Try Having a Great Customer Event31 Mar, 2014
I received a great question from a client last week which I think you’ll be able to learn from: “Troy, my company is considering hosting an open house for our customers. An open house for client appreciation or as an employee morale booster has undoubted value; but my question is whether or not you’ve ever heard of an 'open house' event as being worthwhile, in a ‘sales’ aspect?”
That’s an excellent question. An event for customers such as an open house, or a customer appreciation party, can be a great way to build stronger customer relationships as well as employee morale and esprit de corps. Yet, if not done correctly, it can also be an expensive failure that leads to employees standing around looking at each other, while eating expensive catered food and wondering when the customers are ever going to show up. The difference between the two comes from understanding the two “wins” that must happen.
For a successful customer event to happen, these two “wins” must be designed prior to the event, and two questions answered:
First, how does the customer win by showing up? Once upon a time, it was enough to put out free food and free booze to get people to show. Yes, you can still get some people to show up with those promises – but fewer and fewer people will, and they are unlikely to be the C-level and V-level contacts that you, or my client, were targeting. There has to be a ‘win’ or a gain for those contacts to show up – particularly if you’re trying to bring in prospects as well as clients. We’ll get to some of those wins in a moment, but first, let’s address the next question.
Second, how does the company win by investing in the open house? Open houses are fun, and it’s nice to show off your facility – especially if you’ve moved into new digs or redecorated, accordingly. But to really win, there needs to be a strategy behind the open house that helps customers enter into, or advance through, their own buying processes. When it’s over, you need to either have new prospects, deeper relationships with current customers, or (ideally) both, for a successful result.
The order of these questions is not by accident – if you’ve not answered the first question well, the second question doesn’t matter, because you won’t win without people showing up. Here are some possible “wins” that will entice your customers to show up:
- Create an experience that they can’t get anywhere else. Some of the best open houses I’ve seen have been “experience based,” where there are activities that encourage attendee participation and involvement.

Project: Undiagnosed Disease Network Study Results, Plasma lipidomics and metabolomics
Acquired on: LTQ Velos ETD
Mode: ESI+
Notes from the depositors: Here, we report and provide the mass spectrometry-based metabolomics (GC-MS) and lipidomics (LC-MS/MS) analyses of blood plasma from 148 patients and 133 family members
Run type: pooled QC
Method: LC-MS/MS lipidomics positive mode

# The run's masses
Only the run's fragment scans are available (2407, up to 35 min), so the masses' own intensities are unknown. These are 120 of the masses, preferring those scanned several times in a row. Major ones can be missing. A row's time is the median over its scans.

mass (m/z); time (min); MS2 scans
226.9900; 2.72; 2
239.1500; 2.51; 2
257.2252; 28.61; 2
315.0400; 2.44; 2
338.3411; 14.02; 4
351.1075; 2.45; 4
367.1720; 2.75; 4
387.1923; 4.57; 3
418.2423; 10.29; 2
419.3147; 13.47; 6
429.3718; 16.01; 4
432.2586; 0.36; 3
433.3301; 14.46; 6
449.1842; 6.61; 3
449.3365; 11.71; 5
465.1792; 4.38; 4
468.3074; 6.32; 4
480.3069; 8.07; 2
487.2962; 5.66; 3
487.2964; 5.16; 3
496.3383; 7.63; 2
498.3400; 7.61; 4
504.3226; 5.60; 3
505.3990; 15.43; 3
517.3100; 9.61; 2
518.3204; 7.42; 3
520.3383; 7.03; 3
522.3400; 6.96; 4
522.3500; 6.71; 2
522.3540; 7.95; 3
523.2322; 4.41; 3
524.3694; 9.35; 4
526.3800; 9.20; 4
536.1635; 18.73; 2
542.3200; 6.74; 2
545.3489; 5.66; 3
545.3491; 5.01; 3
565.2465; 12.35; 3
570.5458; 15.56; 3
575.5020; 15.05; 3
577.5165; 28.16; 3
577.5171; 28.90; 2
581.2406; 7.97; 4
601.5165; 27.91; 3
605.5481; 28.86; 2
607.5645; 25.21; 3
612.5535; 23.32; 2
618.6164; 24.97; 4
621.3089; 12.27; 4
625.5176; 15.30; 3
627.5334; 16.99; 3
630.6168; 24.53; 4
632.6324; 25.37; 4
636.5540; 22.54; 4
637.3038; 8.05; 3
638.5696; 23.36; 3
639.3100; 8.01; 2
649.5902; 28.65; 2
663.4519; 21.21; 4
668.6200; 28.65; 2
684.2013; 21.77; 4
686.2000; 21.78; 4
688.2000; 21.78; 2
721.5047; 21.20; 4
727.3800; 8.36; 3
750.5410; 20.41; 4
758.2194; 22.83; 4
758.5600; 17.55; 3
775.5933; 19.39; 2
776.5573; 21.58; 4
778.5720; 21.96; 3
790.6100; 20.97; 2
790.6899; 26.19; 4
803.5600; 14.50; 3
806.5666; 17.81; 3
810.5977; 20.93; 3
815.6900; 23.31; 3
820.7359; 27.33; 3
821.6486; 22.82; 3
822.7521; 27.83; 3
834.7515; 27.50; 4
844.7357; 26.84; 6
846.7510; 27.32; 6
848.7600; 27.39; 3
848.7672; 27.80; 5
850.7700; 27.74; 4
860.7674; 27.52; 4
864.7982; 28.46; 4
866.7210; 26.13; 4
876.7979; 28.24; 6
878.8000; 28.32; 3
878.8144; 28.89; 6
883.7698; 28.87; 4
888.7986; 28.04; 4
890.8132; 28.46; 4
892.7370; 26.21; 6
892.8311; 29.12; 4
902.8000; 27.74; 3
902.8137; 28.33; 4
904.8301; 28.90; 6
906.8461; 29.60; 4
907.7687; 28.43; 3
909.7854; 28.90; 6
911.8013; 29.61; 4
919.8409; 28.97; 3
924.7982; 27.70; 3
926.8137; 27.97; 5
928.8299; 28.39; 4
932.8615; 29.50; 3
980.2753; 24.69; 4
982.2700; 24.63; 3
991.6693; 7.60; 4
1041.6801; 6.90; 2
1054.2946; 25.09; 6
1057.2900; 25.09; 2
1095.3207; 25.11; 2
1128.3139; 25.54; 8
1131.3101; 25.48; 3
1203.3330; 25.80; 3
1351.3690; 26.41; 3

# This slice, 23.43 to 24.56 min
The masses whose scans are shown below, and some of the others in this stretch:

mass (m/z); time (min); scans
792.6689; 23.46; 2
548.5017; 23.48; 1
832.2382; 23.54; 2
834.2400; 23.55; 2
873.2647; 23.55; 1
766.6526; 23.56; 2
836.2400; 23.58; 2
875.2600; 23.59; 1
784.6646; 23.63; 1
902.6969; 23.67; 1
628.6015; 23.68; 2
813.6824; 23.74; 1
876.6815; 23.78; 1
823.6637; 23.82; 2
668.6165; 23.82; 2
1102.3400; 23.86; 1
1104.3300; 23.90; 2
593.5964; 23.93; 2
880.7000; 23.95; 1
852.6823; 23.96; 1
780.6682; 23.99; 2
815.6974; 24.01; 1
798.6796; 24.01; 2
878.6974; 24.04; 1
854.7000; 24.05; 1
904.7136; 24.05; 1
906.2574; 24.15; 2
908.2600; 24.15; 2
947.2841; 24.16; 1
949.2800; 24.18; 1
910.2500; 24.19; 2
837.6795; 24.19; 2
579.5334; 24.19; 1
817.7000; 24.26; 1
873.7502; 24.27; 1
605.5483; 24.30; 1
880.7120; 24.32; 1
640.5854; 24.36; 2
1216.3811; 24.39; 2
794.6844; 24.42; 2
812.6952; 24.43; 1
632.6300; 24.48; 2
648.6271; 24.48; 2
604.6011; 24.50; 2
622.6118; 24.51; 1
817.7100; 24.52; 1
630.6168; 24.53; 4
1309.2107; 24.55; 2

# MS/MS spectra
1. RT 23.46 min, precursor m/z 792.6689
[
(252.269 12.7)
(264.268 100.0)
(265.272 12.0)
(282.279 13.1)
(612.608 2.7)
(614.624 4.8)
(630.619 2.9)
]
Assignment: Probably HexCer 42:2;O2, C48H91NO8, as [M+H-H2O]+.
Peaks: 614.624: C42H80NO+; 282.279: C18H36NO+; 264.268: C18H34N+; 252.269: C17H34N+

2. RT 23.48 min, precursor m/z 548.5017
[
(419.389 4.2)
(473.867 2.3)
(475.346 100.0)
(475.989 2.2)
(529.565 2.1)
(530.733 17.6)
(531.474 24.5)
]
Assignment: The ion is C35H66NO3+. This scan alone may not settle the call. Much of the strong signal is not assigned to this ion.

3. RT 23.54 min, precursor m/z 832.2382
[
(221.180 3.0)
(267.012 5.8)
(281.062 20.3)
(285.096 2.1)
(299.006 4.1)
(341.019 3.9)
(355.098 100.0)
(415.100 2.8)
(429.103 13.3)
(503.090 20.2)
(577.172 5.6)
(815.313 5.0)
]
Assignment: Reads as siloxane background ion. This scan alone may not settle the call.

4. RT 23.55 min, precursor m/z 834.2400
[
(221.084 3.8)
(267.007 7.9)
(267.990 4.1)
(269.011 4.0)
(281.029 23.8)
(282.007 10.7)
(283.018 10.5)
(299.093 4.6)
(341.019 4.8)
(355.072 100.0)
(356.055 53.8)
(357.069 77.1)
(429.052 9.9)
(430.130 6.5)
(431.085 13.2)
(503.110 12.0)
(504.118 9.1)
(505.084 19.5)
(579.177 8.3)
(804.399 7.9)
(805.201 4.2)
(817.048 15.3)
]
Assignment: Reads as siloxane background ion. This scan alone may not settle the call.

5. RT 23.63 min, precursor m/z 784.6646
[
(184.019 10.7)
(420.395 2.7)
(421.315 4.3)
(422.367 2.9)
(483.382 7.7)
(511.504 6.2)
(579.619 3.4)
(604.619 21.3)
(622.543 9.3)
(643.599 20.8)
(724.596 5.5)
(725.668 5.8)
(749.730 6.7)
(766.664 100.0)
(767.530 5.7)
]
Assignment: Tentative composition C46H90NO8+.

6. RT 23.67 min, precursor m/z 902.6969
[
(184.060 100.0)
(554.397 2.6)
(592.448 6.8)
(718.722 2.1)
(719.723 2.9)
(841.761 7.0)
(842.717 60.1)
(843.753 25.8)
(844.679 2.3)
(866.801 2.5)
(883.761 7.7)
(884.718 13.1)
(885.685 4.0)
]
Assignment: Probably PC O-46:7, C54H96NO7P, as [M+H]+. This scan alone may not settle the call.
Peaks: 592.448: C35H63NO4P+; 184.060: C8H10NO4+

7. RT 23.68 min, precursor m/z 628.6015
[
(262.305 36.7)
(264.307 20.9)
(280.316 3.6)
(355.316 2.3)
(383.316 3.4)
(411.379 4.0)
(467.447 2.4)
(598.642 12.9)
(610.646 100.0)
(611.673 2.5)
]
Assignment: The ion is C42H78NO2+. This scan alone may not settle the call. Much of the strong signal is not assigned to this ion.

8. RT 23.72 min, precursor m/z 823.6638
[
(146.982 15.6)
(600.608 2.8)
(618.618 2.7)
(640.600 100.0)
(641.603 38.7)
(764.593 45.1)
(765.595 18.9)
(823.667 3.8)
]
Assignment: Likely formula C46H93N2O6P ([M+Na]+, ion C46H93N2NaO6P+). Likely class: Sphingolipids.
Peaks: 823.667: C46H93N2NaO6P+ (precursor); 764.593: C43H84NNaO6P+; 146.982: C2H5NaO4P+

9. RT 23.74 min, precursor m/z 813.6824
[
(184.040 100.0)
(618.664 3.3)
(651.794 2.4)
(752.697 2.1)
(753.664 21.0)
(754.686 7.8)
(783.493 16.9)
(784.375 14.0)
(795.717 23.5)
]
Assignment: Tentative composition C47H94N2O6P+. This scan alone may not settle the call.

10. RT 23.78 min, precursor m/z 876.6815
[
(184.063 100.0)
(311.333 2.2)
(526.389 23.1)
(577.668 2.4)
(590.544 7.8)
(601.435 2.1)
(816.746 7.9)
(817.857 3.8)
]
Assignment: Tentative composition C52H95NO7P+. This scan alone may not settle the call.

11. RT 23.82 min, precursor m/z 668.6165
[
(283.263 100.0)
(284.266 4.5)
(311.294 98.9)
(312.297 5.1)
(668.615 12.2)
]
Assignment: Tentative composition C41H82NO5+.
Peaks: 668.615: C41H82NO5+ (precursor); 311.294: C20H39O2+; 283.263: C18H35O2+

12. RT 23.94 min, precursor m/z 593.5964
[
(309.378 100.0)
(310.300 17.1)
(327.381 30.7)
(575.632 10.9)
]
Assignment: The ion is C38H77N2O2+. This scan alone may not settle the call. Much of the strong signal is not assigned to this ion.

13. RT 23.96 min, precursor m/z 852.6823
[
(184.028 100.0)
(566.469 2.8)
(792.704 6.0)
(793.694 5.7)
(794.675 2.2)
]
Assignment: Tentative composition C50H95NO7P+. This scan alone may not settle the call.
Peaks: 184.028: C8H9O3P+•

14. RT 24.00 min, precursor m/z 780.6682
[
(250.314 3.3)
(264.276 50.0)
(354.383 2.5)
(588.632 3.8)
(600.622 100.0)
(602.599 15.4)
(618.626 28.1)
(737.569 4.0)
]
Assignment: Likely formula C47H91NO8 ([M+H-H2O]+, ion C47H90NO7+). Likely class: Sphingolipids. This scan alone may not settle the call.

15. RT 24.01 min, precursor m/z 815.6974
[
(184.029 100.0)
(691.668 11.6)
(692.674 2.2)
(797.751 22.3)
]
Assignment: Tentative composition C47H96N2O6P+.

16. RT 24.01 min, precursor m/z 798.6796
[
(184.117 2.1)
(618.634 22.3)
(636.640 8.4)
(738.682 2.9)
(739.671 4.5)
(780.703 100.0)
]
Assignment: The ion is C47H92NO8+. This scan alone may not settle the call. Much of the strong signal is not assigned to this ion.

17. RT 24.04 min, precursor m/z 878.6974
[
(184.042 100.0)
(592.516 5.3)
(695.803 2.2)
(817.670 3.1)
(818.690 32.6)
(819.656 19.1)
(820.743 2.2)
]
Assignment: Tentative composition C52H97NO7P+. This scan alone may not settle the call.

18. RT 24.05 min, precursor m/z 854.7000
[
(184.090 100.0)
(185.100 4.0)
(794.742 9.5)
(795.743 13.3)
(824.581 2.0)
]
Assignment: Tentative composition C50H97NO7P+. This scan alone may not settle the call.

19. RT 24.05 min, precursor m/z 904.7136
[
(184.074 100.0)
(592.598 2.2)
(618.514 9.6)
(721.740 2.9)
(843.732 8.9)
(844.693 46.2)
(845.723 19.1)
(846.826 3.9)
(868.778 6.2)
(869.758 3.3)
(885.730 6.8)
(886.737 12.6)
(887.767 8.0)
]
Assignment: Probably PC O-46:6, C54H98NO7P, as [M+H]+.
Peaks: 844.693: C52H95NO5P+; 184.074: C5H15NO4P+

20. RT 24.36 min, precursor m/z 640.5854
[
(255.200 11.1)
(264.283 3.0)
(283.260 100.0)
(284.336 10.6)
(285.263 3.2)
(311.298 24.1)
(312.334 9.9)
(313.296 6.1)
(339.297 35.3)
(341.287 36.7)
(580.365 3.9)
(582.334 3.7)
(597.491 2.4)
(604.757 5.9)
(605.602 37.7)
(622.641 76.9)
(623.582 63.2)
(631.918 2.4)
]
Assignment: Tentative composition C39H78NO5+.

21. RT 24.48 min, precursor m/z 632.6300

- Give stuff away. When I say “give stuff away,” I don’t mean promotional products, nor do I mean your products. I mean have some door prizes that are well worth winning.
- Educate and inform. Some successful open houses will have educational events in the mix that show how to use your products or services better. For instance, if you’re selling industrial boilers, you might have a workshop on boiler maintenance. Not a “sales pitch” but rather an “assist” with useful knowledge to take away.
- Bring in a great speaker. Alternatively, a noted speaker and seminar can be an excellent draw, particularly for those C- and V-level people that your/my client was targeting.
Now that you have them there, it’s time for you to “win” as well. This should be articulated BEFORE the event.
- Key employees meet your customers. This can be especially important even when the key employees are not necessarily involved with the customer contact. For instance, if the only people meeting your customers are your sales and service people, it’s good to have your plant manager, general manager, etc., head technician meet your customers.
- Demonstrate your products. Product demos can be an excellent reason to have an open house, particularly if it’s difficult to demonstrate your products in the field (for instance, heavy machine tools, copiers, etc.).
- Plant tours. This can work really well if your plant is particularly clean or innovative; customers enjoy seeing where their products are made or serviced, and a look ‘behind the curtain’ can be very enjoyable and build more identity with you.
- Close a sale. Yes, it’s perfectly OK to sell at an open house, in some instances. Why not? All the facilities to complete the sale are in one place, so don’t be afraid to allow customers to express interest and buy.
- Meet new prospects. If the “wins” above are solid, you may get business prospects to come to your facility – even when they won’t take a sales call.
A well planned open house can be a great way to build stronger customer relationships, but it depends on the two wins. Make sure both are solid, for a good investment.
Troy Harrison is the author of “Sell Like You Mean It!” and a Speaker, Consultant, and Sales Navigator. He helps companies build more profitable & productive sales forces with his cutting-edge sales training & methodologies. For info on booking speaking/training engagements, consulting, or to sign up for his weekly E-zine, call 913-645-3603, e-mail Troy@TroyHarrison.com, or visit http://www.TroyHarrison.com.